Can you share your patches, diffs, config files and such? Or better yet, a repo in GitLab or GitHub? Thanks in advance.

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              • #8
                Originally posted by timofonic View Post

                Can you share your patches, diffs, config files and such? Or better yet, a repo in GitLab or GitHub? Thanks in advance.
                There is certainly room for more improvements, but here are the basic steps I do:

                1) You can try to experiment with BMQ (http://cchalpha.blogspot.com/2019/12...1-release.html) and https://github.com/graysky2/kernel_gcc_patch, but I would consider both to be optional, I also got missing symbol errors with BMQ on 5.4.11 but that could have been related to the GCC10 toolchain, I couldn't pinpoint it exactly.

                2) Kernel settings with probably the most impact: 1000 Hz tick rate (default: 250 Hz), performance governor (default: ondemand), preemptible kernel (low-latency) (default: voluuntary kernel preemption); I also disable some security related features (NSA / APPARMOR / TOMOYO) and configure many different other things, but mainly for the purpose to optimize the size of the kernel, you might have other priorities here and it also comes down how flexible you want to be with your kernel. I optimize for the hardware I run on.

                3) I usually modifiy the top level makefile and x86/makefile but also the following line should do the trick and you'll get an installable rpm-pkg in the end (if you are on deb-based distribution you should use deb-pkg target instead): make KCFLAGS="-O3 -march=native -mtune=native -feliminate-unused-debug-types -fno-semantic-interposition -falign-functions=32 -floop-nest-optimize -fgraphite-identity -fipa-pta -flive-range-shrinkage -fno-math-errno -fno-trapping-math -mtls-dialect=gnu2 -std=gnu89" KCPPFLAGS="-O3 -march=native -mtune=native -falign-functions=32 -feliminate-unused-debug-types -fno-semantic-interposition -ftree-loop-distribution -floop-nest-optimize -fgraphite-identity" KLDFLAGS="-O2 -mtune=native -march=native -Wl,--as-needed -fopenmp" rpm-pkg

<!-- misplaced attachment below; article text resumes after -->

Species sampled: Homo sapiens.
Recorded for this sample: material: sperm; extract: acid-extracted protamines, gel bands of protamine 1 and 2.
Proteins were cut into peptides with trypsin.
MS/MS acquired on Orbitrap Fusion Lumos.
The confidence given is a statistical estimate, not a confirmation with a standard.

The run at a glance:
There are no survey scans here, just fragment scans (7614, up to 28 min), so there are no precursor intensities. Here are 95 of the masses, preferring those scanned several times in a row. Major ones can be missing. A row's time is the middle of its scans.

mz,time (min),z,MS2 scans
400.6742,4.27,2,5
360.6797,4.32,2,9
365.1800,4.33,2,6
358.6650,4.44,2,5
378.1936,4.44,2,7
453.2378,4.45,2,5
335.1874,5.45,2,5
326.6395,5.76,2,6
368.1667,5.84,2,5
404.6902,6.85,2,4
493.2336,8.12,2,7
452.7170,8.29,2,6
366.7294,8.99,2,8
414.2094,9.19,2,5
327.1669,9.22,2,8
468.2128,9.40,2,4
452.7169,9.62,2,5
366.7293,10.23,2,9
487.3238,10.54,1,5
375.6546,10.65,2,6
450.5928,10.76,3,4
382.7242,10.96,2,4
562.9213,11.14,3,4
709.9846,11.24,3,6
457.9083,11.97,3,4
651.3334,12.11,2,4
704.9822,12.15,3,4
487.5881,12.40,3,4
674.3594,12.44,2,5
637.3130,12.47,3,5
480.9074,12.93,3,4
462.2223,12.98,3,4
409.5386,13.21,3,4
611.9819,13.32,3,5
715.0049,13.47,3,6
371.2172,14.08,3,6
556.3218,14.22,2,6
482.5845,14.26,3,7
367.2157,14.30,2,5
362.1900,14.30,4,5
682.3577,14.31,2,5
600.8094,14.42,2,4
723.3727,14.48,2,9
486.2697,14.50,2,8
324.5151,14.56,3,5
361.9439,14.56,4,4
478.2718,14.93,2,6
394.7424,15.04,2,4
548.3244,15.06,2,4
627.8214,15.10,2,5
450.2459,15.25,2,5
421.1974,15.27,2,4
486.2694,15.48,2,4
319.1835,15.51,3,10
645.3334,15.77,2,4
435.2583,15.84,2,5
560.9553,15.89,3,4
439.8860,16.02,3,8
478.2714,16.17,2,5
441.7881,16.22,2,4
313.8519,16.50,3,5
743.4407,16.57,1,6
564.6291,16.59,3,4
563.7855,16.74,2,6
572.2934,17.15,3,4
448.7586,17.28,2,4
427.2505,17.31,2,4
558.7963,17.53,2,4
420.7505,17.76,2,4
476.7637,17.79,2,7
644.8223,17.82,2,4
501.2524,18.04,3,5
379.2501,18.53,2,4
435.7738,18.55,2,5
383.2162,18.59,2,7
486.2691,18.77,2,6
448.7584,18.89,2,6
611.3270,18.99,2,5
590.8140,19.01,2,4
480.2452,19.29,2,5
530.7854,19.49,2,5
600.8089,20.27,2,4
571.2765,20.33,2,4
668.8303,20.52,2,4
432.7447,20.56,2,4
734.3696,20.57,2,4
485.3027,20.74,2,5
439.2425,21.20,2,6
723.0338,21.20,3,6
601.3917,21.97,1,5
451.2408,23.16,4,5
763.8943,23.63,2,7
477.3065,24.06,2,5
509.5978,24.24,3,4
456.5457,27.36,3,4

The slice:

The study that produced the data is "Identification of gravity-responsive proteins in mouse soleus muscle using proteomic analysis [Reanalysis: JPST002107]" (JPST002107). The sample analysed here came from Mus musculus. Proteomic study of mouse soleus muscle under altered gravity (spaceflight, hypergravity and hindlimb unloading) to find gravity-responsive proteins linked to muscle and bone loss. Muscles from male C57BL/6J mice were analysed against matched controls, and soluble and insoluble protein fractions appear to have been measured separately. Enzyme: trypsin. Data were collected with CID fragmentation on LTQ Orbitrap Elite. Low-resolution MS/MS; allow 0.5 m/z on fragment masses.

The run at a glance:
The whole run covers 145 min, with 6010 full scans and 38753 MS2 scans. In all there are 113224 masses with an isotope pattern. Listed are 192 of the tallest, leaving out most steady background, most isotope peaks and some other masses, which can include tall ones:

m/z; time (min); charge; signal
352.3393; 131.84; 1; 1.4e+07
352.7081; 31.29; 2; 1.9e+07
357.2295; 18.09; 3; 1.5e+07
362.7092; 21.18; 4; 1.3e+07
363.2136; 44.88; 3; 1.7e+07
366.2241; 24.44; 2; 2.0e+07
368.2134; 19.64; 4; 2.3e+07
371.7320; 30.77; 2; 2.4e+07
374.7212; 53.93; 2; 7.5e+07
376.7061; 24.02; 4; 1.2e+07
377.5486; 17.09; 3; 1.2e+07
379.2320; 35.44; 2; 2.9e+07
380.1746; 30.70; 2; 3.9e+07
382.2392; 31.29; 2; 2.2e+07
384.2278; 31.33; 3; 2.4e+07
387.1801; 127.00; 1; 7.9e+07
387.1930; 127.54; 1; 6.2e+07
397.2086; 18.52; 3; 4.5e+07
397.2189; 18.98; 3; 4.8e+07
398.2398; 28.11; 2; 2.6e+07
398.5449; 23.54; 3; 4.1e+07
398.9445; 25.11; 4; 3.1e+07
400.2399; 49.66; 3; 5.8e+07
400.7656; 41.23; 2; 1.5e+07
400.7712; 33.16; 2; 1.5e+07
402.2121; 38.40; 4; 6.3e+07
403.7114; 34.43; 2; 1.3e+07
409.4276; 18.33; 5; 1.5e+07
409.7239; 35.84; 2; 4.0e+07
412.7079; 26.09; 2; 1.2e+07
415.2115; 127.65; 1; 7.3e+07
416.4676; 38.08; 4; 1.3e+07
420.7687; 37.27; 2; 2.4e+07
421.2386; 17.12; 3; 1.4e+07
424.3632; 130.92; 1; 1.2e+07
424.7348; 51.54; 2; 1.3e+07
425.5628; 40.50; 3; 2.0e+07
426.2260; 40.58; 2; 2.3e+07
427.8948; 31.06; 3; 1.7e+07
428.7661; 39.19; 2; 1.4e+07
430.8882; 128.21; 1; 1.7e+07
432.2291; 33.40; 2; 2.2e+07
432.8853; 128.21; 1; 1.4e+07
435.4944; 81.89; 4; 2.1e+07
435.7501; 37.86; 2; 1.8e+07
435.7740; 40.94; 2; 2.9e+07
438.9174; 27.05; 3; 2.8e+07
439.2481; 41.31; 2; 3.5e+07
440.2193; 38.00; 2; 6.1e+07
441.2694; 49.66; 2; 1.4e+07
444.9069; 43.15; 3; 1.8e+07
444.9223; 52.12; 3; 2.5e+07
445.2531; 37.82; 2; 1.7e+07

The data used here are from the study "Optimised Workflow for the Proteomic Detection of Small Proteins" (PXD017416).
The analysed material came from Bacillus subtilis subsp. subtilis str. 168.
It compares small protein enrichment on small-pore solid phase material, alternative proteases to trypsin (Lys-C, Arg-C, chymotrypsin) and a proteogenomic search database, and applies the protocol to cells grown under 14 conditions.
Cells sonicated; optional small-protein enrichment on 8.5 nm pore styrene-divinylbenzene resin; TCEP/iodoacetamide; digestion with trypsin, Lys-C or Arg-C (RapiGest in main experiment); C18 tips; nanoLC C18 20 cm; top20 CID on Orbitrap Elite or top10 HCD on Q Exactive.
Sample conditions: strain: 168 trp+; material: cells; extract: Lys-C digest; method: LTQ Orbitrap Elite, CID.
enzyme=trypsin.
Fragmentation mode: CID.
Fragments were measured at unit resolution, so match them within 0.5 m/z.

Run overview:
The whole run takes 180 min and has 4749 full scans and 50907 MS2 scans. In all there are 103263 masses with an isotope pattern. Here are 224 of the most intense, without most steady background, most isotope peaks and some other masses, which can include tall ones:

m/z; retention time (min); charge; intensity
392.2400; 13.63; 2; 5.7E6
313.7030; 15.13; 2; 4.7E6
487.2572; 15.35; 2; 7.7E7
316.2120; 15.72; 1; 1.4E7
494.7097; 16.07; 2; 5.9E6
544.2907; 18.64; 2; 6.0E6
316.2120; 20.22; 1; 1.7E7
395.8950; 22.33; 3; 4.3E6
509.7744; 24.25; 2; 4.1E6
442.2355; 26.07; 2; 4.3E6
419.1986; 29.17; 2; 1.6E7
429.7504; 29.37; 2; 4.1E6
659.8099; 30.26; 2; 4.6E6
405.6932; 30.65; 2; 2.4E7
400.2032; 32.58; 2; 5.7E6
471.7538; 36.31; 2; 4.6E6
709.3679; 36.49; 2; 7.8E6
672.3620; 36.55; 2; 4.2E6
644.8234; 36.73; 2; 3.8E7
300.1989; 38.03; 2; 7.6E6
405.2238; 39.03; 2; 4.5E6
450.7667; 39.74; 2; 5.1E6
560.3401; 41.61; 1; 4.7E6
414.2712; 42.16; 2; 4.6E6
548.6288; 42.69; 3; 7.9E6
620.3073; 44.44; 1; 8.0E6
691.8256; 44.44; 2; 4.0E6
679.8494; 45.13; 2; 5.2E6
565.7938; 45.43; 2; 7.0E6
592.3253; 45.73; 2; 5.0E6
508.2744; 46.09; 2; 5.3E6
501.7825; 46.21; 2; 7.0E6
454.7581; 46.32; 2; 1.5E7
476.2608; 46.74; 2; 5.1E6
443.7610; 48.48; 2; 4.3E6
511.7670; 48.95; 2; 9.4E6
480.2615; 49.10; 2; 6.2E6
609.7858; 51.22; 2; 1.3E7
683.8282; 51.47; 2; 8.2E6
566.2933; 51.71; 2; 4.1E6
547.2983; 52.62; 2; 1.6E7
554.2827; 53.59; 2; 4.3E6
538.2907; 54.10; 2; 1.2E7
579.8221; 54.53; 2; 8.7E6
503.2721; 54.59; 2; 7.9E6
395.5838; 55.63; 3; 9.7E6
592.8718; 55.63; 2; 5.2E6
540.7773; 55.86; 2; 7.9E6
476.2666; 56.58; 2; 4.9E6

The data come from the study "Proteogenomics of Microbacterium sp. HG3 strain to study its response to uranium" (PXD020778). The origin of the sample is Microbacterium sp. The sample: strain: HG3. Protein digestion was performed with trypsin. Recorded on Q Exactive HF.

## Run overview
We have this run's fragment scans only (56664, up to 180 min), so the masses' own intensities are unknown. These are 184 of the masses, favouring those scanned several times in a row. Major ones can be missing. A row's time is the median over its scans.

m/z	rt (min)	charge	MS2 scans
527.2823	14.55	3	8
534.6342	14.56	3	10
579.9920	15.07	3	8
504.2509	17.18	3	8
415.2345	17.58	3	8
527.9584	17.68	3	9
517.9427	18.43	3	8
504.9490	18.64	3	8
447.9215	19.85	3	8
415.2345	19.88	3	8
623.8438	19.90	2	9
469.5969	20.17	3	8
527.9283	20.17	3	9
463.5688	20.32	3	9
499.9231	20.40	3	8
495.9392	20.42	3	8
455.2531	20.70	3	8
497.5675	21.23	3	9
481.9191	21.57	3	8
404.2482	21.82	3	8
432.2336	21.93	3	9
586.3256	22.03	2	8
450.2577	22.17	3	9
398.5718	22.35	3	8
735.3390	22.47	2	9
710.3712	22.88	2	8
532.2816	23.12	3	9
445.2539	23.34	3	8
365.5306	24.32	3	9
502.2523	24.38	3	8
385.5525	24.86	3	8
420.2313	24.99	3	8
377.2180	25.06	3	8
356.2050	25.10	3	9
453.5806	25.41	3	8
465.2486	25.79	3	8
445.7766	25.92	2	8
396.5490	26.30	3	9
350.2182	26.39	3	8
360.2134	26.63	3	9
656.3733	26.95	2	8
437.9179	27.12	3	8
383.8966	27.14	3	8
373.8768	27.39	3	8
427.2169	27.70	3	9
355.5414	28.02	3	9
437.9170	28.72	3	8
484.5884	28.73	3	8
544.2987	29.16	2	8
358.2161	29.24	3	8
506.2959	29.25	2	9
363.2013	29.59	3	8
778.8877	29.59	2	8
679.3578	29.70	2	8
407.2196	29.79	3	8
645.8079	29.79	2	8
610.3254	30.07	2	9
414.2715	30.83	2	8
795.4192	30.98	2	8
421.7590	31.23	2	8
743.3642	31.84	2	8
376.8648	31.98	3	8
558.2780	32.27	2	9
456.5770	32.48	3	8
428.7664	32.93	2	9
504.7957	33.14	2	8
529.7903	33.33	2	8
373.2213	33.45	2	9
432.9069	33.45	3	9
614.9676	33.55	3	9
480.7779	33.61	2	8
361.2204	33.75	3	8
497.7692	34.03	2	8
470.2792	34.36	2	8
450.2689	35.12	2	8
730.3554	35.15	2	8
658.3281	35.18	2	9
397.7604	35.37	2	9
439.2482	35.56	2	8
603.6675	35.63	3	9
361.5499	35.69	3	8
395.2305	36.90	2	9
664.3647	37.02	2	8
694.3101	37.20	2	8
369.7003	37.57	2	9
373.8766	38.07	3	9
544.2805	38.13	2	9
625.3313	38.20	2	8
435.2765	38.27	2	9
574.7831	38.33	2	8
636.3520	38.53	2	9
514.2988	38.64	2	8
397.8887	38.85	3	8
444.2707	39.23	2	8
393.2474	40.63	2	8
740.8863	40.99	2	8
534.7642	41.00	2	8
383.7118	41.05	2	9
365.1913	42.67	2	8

[The build targets are what makes it very convenient process, there are different more involved methods to build a kernel, e.g. Clear Linux has a package builder where you would need to tweak some files to get it to compile with your custom compiler flags.]

                I usually use -std=gnu17 instead, but this is not officially supported yet and this only works if I disable certain problematic drivers (hence I don't recommend this option).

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                • #9
                  By the way, if someone could point to a how-to to get LTO working with the kernel would be appreciated. I tried Andi Kleen's patches before but couldn't make it work... ... also there might be better tweaks I haven't talked about here, feel free to share them.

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                  • #10
                    Originally posted by ms178 View Post
                    And by the way, I got a nice increase in performance when going from the standard openSUSE Tumbleweed Kernel 5.4.7 to my heavily customized 5.4.11 rc-1 build (from 27 FPS to 36 FPS in the Company of Heroes 2 benchmark with Proton and ACO, with GCC 9.2.1 and Clang performing similar).
                    at first i read it as you are claiming compiler has anything to do with this fps increase